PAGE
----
Devan Filchak| Ball State University
Months after private phone records of Associated Press journalists were seized in a Department of Justice investigation, some sources still are wary about talking to the respected news agency.
"It is a cliché, but it's true," said Kathleen Carroll, senior vice president and executive editor of The Associated Press. "It's a chilling effect, and people don't want to talk to us." Carroll joined a panel of AP editors at the 80th annual Associated Press Media Editors convention in Indianapolis to discuss the organization's top initiatives.
"It's not just Deep Throat sources putting flower pots on balconies. These are good civil servants who care about the job they do for the government that employs them. They worry that if their phone records show up with a call to a reporter, however benign the topic or ordinary the topic might be, it could harm their careers."
Could it happen again?
"We are unaware of it, but we were unaware of it until after the fact when it happened the first time," she said. "We learned … up to three months after the subpoena was executed. It is possible that another subpoena has been issued but we won't know about it until later."
DOJ guidelines say journalists cannot be labeled as criminal co-conspirators when the government seeks a search warrant for obtaining records, similar to the phone records gathered from the AP earlier this year.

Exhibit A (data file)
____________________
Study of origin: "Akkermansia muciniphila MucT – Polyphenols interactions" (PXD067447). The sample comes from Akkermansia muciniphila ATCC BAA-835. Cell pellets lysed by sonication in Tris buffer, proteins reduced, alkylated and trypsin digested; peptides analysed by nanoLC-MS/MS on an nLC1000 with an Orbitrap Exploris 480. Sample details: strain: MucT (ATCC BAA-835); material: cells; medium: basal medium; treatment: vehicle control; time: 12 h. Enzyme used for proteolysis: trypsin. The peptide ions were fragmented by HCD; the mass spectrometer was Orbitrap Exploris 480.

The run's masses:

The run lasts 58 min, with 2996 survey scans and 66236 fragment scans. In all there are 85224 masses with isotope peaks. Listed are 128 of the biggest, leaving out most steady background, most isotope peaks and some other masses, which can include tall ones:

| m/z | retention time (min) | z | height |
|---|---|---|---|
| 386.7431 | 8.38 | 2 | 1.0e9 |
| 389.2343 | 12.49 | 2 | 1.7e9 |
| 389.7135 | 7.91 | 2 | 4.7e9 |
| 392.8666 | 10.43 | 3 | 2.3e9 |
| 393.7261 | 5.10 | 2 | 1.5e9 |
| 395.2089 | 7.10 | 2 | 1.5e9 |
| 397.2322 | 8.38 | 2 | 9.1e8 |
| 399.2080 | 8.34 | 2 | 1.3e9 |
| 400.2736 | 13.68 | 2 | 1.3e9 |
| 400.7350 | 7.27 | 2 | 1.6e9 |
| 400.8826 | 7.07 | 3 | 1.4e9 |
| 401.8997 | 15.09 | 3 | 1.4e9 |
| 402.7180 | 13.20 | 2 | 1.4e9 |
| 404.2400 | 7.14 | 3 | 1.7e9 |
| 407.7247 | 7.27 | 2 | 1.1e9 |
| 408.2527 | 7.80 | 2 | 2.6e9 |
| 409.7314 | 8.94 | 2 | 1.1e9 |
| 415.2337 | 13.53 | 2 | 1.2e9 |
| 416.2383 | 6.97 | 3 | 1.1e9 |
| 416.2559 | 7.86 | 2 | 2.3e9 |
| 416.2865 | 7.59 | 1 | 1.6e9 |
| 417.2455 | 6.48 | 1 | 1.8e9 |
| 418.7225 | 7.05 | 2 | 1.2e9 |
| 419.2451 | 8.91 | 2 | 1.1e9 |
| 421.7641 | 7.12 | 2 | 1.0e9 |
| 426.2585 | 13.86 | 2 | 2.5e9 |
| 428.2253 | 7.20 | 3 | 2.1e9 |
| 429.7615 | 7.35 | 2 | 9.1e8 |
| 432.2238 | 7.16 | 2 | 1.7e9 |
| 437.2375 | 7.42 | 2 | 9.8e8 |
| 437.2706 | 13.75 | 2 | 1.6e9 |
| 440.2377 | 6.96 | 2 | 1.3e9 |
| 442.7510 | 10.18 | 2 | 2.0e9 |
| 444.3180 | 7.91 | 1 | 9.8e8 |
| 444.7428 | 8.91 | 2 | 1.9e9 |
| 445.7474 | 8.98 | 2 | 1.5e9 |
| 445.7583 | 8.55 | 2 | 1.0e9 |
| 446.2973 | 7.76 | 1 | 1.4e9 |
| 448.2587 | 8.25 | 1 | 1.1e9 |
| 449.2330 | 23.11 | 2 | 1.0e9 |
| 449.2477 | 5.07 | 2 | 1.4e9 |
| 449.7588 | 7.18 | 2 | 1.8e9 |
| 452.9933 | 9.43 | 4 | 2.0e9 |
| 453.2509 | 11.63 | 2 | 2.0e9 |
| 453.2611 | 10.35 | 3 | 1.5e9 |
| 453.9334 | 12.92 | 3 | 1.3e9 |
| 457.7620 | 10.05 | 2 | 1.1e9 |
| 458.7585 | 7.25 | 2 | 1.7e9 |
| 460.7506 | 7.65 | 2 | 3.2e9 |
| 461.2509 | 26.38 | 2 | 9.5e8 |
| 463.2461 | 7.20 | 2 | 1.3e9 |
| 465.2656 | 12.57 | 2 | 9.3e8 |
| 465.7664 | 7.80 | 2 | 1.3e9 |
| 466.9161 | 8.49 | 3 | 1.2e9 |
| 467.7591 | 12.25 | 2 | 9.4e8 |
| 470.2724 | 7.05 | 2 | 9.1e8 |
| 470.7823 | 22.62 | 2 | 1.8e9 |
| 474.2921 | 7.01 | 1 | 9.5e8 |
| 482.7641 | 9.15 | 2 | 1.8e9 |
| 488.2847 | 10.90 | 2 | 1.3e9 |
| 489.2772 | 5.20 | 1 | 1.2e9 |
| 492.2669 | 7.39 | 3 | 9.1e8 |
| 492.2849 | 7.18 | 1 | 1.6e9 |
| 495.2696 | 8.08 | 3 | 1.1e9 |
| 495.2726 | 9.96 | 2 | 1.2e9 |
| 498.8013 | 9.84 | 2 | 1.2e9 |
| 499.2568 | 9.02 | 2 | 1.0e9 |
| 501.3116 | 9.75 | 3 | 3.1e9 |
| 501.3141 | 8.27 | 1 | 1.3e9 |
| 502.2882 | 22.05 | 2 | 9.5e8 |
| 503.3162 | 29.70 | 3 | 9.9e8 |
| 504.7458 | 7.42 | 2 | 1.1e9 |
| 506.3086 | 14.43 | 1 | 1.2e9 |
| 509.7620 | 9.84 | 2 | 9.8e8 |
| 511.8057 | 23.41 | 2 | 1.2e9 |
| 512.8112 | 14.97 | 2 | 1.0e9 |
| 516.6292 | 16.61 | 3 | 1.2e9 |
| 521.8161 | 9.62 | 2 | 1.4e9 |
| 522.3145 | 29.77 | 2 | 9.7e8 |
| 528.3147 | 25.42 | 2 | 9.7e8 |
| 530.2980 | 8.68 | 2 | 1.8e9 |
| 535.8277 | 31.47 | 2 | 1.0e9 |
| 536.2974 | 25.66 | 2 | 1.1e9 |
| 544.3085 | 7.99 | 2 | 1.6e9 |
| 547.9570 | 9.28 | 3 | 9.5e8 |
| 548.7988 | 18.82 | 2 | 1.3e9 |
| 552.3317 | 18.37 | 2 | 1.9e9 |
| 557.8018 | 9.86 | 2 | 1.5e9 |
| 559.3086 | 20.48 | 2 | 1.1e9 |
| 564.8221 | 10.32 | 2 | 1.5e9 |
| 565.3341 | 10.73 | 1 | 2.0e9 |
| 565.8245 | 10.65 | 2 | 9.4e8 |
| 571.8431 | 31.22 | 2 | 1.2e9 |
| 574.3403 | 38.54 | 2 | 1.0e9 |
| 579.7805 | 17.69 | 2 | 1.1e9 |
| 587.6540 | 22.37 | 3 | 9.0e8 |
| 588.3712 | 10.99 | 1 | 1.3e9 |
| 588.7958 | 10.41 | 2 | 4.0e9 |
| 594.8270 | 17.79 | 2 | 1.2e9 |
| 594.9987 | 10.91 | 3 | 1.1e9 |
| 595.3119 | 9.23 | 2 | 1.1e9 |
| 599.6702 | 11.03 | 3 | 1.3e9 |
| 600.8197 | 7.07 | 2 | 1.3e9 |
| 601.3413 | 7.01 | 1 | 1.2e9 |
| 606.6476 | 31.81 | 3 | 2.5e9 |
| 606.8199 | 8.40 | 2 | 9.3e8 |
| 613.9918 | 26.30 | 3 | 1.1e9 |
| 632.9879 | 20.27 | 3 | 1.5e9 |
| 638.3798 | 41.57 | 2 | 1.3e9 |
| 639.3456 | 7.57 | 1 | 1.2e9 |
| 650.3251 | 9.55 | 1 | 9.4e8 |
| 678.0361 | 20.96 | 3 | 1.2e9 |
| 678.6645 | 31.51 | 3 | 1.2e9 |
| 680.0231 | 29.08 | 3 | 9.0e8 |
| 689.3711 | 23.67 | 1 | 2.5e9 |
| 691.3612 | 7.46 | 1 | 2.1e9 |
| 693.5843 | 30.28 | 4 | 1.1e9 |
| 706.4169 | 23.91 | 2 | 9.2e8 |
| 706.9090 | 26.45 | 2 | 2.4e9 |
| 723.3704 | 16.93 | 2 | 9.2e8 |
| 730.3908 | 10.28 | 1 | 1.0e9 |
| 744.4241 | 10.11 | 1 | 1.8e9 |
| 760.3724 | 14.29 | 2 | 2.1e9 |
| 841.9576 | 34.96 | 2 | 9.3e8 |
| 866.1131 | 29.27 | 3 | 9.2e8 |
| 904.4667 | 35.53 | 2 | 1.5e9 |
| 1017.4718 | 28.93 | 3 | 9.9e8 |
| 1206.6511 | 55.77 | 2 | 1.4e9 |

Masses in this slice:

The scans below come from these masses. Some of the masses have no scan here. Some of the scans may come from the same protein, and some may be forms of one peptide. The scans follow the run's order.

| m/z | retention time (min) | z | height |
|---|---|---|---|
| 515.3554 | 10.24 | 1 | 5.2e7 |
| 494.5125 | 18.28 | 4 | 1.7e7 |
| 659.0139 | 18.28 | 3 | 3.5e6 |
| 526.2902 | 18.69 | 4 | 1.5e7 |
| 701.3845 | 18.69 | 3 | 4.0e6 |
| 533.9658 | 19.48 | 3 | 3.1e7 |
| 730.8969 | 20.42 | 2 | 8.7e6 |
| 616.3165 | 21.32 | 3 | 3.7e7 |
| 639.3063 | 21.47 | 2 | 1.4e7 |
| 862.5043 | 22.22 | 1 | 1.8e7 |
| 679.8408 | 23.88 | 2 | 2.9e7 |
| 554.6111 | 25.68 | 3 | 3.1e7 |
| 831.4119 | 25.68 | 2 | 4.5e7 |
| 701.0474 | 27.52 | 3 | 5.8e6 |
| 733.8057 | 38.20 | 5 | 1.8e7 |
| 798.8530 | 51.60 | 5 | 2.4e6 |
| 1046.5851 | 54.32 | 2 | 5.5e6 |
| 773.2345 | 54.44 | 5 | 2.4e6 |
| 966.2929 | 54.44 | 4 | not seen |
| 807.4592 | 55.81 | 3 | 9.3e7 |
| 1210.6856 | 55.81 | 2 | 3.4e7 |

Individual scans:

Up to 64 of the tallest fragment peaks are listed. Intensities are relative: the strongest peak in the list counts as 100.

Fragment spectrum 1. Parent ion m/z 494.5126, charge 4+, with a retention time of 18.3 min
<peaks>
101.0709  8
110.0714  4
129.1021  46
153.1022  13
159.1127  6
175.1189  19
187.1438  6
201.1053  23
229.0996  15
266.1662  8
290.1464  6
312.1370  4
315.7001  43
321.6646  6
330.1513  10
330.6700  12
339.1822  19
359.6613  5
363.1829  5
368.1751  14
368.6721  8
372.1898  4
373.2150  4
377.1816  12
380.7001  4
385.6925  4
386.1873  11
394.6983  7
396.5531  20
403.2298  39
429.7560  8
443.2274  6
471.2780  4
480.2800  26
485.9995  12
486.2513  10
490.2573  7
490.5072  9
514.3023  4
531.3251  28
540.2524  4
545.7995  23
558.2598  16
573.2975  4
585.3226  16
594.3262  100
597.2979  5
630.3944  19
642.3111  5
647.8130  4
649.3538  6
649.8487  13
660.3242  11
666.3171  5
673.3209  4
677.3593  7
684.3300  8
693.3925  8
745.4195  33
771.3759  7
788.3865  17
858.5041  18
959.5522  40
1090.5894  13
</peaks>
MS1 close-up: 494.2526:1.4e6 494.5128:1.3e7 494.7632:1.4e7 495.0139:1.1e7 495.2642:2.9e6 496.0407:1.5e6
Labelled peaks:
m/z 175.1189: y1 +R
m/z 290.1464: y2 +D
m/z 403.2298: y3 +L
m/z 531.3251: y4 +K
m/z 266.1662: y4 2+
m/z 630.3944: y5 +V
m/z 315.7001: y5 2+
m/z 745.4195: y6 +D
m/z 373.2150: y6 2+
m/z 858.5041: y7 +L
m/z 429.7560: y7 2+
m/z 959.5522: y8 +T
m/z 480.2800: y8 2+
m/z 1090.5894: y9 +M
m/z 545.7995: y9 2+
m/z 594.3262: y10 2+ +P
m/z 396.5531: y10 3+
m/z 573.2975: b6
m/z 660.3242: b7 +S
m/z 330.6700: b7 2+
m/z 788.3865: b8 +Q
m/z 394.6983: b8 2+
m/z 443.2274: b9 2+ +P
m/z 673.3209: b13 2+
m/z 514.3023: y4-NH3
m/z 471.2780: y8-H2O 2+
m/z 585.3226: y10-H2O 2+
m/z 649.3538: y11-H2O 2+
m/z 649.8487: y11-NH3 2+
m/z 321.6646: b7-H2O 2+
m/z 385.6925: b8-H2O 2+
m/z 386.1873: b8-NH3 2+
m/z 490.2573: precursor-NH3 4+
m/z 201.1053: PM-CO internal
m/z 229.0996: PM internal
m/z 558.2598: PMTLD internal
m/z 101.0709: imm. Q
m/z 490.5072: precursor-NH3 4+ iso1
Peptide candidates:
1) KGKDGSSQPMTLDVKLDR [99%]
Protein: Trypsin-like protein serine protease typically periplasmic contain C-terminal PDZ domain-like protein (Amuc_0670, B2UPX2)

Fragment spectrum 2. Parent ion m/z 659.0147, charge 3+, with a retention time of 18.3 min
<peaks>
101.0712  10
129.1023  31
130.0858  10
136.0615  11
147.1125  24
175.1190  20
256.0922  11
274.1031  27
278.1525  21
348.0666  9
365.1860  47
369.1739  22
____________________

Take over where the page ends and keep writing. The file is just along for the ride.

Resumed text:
Last May, 21 phone records of Associated Press journalists were seized. AP estimated the conversations of more than 100 reporters and editors were included in the phone records.
Carroll said the telephone companies were told to comply and not tell the news cooperative, and the records were in prosecutors' hands for weeks before the news organization knew about it.
"There were 21 phone numbers including fax machines and the locations of a bureau where one of the reporters at the center of this had not worked in many years," she said. "What does that have to do with anything?"
Carroll and AP CEO Gary Pruitt worked side by side to fight against the actions of the DOJ. Pruitt's background as a First Amendment attorney was crucial in this case, Carroll said.
"(Pruitt) believes deeply in these issues even though he is wearing a much bigger hat now," she said. "To have him as an industry leader on a global scale to be as forceful as he was, really was important for us both in the AP and for the profession at large."
Carroll said the best thing journalists can do, whether they are covering city council meetings or stories on a national or global scale, is to know their rights.
"If you don't understand those laws, you are failing," she said. "You have completely failed as a journalist, because you are completely unequipped to exercise your rights."